Appearance This small brown rodent resembles other voles of the north woods. Grooved upper incisors, a short tail (19 mm), and a buffy-orange patch at the base of the ear can help identify bog lemmings. However, the northern bog lemming is nearly identical to the more common southern bog lemming (S. cooperi), and their ranges overlap. Distinguishing between northern and southern species can only be confirmed by examining their dental and skull characteristics.
Range Once found as far south as Kansas, northern bog lemmings have retreated northward since the last glacial advance about 10,000 years ago. Today, they occur as isolated relict populations in cool, moist habitats of Canada and the northern border states from Washington to Maine. First reported in Minnesota in Lake of the Woods County in 1932, they have been found at only five other locations in Roseau, Koochiching, and Itasca counties.
Habitat They typically live in open, wet habitats dominated by sphagnum moss, leather-leaf, sedges, and grasses. In Minnesota they've been found in northern acid peatlands, such as spruce bog, open bog, and poor fen.
Ecology Little is known about their habits, due to their low abundance. Their diet of herbaceous vegetation consists primarily of grasses and sedges; but they also eat snails, slugs, and other invertebrates. Hawks, owls, and weasels prey on northern bog lemmings.
Active during day and night year-round, they use trails of other wildlife or create their own runways by digging in soil, pushing away sphagnum moss, and chewing away other vegetation. They build globular nests of grass or sedge in burrows, under logs, in sphagnum hummocks, or on moss below the snow. Breeding season runs from May through August. Females typically give birth to four young after a gestation of about three weeks. One day after giving birth, females can breed again. Young become sexually mature when 5 to 6 weeks old.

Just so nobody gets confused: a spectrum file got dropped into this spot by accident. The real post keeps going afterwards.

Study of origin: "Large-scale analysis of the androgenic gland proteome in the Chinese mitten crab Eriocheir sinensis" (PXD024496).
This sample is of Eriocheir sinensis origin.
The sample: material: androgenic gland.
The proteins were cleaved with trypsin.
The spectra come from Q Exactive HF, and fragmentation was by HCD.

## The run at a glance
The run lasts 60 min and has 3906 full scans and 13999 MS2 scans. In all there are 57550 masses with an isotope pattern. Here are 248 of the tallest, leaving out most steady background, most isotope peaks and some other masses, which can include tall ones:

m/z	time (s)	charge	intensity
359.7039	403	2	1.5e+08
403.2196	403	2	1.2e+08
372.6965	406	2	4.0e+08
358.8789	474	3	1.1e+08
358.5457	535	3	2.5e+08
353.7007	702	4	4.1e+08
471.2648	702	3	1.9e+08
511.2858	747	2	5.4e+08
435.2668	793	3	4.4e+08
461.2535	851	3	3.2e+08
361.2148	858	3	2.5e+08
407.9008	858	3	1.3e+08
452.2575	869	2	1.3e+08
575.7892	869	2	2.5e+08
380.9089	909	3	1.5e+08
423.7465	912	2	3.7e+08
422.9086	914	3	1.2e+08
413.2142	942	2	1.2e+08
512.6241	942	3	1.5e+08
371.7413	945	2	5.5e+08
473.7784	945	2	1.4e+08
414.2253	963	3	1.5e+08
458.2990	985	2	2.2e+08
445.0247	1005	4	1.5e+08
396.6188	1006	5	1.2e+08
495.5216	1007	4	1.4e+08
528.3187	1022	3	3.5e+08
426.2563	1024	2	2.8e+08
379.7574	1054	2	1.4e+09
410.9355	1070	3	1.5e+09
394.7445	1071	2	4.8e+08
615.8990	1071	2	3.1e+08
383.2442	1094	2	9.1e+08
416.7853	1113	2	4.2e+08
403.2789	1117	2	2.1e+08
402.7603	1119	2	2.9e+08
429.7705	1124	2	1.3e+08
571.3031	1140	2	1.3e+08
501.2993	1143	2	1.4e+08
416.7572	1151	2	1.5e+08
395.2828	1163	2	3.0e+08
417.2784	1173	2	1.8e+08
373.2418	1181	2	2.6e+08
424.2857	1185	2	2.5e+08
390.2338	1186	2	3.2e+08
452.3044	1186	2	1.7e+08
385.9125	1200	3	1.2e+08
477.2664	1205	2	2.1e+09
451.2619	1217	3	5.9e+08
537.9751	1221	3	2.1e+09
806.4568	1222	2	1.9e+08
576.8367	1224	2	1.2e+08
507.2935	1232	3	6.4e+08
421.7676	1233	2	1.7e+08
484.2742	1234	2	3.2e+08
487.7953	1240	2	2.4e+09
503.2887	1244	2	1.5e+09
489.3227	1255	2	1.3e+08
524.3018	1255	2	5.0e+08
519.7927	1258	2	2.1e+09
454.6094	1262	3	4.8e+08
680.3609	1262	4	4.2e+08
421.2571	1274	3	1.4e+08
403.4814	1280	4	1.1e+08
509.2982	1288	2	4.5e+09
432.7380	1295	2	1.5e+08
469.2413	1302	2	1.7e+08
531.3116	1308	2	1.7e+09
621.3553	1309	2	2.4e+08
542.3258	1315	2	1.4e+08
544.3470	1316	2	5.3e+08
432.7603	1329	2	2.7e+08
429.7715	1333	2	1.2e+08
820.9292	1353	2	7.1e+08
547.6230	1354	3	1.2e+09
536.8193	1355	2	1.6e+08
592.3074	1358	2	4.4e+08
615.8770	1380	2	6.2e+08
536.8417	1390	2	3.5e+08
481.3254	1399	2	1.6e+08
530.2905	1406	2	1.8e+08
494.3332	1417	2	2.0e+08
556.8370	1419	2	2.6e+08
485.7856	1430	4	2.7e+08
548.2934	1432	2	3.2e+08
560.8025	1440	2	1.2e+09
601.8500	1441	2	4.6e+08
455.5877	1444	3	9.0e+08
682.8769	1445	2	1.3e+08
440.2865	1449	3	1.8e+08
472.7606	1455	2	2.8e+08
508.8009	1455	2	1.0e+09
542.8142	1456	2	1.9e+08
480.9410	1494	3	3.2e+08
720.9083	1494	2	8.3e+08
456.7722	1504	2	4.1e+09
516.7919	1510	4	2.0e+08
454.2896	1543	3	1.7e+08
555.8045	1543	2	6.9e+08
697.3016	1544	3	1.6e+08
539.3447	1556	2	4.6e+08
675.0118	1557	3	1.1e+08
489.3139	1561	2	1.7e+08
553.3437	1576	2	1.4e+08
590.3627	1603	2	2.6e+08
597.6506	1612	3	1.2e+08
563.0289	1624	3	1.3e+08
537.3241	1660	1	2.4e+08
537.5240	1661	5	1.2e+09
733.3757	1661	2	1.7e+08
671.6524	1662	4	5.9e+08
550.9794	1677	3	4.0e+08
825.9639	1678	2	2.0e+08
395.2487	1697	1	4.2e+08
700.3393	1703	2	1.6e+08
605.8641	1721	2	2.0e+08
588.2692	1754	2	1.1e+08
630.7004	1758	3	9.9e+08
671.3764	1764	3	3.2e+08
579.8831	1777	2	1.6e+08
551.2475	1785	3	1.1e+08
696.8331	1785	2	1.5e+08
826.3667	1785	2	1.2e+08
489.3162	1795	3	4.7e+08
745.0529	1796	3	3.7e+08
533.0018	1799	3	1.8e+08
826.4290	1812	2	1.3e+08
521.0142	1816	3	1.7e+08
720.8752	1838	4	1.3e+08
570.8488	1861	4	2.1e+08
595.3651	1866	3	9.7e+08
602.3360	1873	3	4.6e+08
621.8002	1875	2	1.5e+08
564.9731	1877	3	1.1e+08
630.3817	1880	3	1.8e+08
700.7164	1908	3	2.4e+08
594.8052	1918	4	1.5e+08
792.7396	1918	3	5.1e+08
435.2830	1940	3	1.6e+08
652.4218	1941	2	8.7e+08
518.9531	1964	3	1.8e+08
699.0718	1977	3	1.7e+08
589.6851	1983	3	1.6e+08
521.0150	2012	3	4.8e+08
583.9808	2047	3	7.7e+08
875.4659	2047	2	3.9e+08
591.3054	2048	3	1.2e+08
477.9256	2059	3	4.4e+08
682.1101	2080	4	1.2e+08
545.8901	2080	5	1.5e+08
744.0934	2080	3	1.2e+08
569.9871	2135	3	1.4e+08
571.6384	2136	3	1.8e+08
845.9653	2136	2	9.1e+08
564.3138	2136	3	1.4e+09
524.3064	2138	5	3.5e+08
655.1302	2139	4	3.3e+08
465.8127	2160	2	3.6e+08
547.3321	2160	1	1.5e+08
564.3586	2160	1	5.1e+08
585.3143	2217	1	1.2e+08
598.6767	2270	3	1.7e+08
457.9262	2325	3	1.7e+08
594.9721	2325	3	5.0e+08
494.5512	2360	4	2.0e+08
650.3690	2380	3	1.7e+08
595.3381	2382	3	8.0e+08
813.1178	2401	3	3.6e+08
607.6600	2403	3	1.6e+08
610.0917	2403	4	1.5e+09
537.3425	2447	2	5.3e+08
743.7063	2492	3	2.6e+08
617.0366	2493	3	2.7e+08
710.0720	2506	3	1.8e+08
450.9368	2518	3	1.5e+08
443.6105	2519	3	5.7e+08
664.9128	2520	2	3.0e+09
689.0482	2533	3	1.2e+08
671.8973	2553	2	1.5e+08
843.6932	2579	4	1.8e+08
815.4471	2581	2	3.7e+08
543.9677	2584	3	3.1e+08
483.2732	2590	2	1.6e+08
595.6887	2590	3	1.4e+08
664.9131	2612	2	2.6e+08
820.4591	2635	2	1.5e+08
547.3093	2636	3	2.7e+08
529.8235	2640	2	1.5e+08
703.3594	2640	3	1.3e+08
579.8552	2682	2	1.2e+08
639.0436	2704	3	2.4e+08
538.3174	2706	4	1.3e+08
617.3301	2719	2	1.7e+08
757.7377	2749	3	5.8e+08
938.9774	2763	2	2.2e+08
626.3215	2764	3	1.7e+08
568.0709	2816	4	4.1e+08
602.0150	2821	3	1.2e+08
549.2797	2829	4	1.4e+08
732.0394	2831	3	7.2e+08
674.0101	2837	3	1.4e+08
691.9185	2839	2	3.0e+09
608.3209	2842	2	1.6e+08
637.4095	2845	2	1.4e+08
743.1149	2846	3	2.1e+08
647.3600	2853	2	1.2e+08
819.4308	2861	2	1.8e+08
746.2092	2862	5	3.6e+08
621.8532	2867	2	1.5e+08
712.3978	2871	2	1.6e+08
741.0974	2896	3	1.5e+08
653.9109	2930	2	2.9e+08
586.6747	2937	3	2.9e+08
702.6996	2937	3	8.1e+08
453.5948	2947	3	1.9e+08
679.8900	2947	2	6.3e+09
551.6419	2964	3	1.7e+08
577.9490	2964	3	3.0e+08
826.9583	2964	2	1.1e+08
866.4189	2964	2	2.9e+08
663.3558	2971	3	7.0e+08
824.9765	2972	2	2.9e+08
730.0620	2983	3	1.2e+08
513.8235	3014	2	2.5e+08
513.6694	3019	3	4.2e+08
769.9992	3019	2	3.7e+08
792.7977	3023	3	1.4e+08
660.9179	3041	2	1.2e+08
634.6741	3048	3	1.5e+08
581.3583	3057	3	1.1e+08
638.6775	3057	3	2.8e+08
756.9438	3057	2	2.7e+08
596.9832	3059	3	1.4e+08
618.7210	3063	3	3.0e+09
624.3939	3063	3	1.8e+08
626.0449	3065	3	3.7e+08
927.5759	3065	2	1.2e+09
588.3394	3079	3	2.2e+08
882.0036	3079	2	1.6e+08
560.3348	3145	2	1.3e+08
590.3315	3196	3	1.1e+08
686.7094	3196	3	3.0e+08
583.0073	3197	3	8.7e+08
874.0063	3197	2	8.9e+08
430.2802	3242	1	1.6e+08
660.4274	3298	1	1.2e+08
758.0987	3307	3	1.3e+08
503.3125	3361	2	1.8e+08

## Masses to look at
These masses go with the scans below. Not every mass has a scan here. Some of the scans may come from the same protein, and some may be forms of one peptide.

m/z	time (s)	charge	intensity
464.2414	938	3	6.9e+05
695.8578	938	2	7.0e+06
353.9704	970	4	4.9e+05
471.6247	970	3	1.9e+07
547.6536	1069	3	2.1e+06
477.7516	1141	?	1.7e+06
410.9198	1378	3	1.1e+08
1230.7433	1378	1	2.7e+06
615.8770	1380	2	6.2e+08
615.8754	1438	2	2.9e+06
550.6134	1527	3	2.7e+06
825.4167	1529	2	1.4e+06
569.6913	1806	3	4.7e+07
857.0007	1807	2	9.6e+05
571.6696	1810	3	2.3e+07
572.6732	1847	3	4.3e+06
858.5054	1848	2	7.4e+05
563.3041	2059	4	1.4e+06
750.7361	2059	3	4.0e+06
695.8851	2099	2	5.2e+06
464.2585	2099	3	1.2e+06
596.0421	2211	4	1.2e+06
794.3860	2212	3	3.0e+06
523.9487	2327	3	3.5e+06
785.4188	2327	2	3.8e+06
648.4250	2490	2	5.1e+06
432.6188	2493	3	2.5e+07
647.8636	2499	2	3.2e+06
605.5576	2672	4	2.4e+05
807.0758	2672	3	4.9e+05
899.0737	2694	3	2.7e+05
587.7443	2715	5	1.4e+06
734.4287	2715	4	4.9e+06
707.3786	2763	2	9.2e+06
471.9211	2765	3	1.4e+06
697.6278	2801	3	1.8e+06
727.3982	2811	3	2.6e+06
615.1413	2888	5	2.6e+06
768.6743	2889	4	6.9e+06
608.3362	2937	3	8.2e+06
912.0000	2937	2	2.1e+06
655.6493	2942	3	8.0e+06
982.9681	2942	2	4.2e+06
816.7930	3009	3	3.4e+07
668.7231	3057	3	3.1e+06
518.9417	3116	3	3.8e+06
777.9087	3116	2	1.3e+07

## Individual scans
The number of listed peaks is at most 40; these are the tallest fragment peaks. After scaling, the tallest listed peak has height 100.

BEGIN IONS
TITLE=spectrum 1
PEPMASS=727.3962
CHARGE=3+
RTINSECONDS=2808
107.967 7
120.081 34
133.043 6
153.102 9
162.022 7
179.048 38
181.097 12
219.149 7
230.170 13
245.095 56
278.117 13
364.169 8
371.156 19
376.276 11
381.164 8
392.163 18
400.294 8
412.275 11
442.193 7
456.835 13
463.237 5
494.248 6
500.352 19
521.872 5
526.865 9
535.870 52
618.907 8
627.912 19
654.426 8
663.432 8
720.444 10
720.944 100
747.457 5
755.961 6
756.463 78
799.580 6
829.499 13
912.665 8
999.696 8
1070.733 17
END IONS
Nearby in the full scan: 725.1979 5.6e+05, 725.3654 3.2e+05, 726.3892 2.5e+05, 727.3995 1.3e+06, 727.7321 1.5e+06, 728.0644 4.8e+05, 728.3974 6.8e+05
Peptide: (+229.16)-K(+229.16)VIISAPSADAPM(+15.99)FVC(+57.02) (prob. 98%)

Observation Look for small piles of bright green feces and small "haystacks" of clipped sedges or grasses among mossy runways in a northern bog.
Status Due to its rarity, the northern bog lemming is classified as a state species of special concern. Under Minnesota's comprehensive wildlife conservation strategy, Tomorrow's Habitat for the Wild and Rare, the DNR identifies it as a wildlife species in greatest conservation need.
Gerda Nordquist, mammalogist, DNR Minnesota County Biological Survey
The northern bog lemming occurs in only two of the 25 ecological subsections highlighted in Tomorrow's Habitat for the Wild and Rare: An Action Plan for Minnesota Wildlife, including the Agassiz lowlands. In this subsection, the large, relatively undisturbed peatland known as the Big Bog serves as a critical refuge for the northern bog lemming. People can visit the Big Bog via a mile-long boardwalk at the Big Bog State Recreation Area. To read more about the region and its conservation priorities, visit www.dnr.state.mn.us/cwcs/subsection_profiles.html.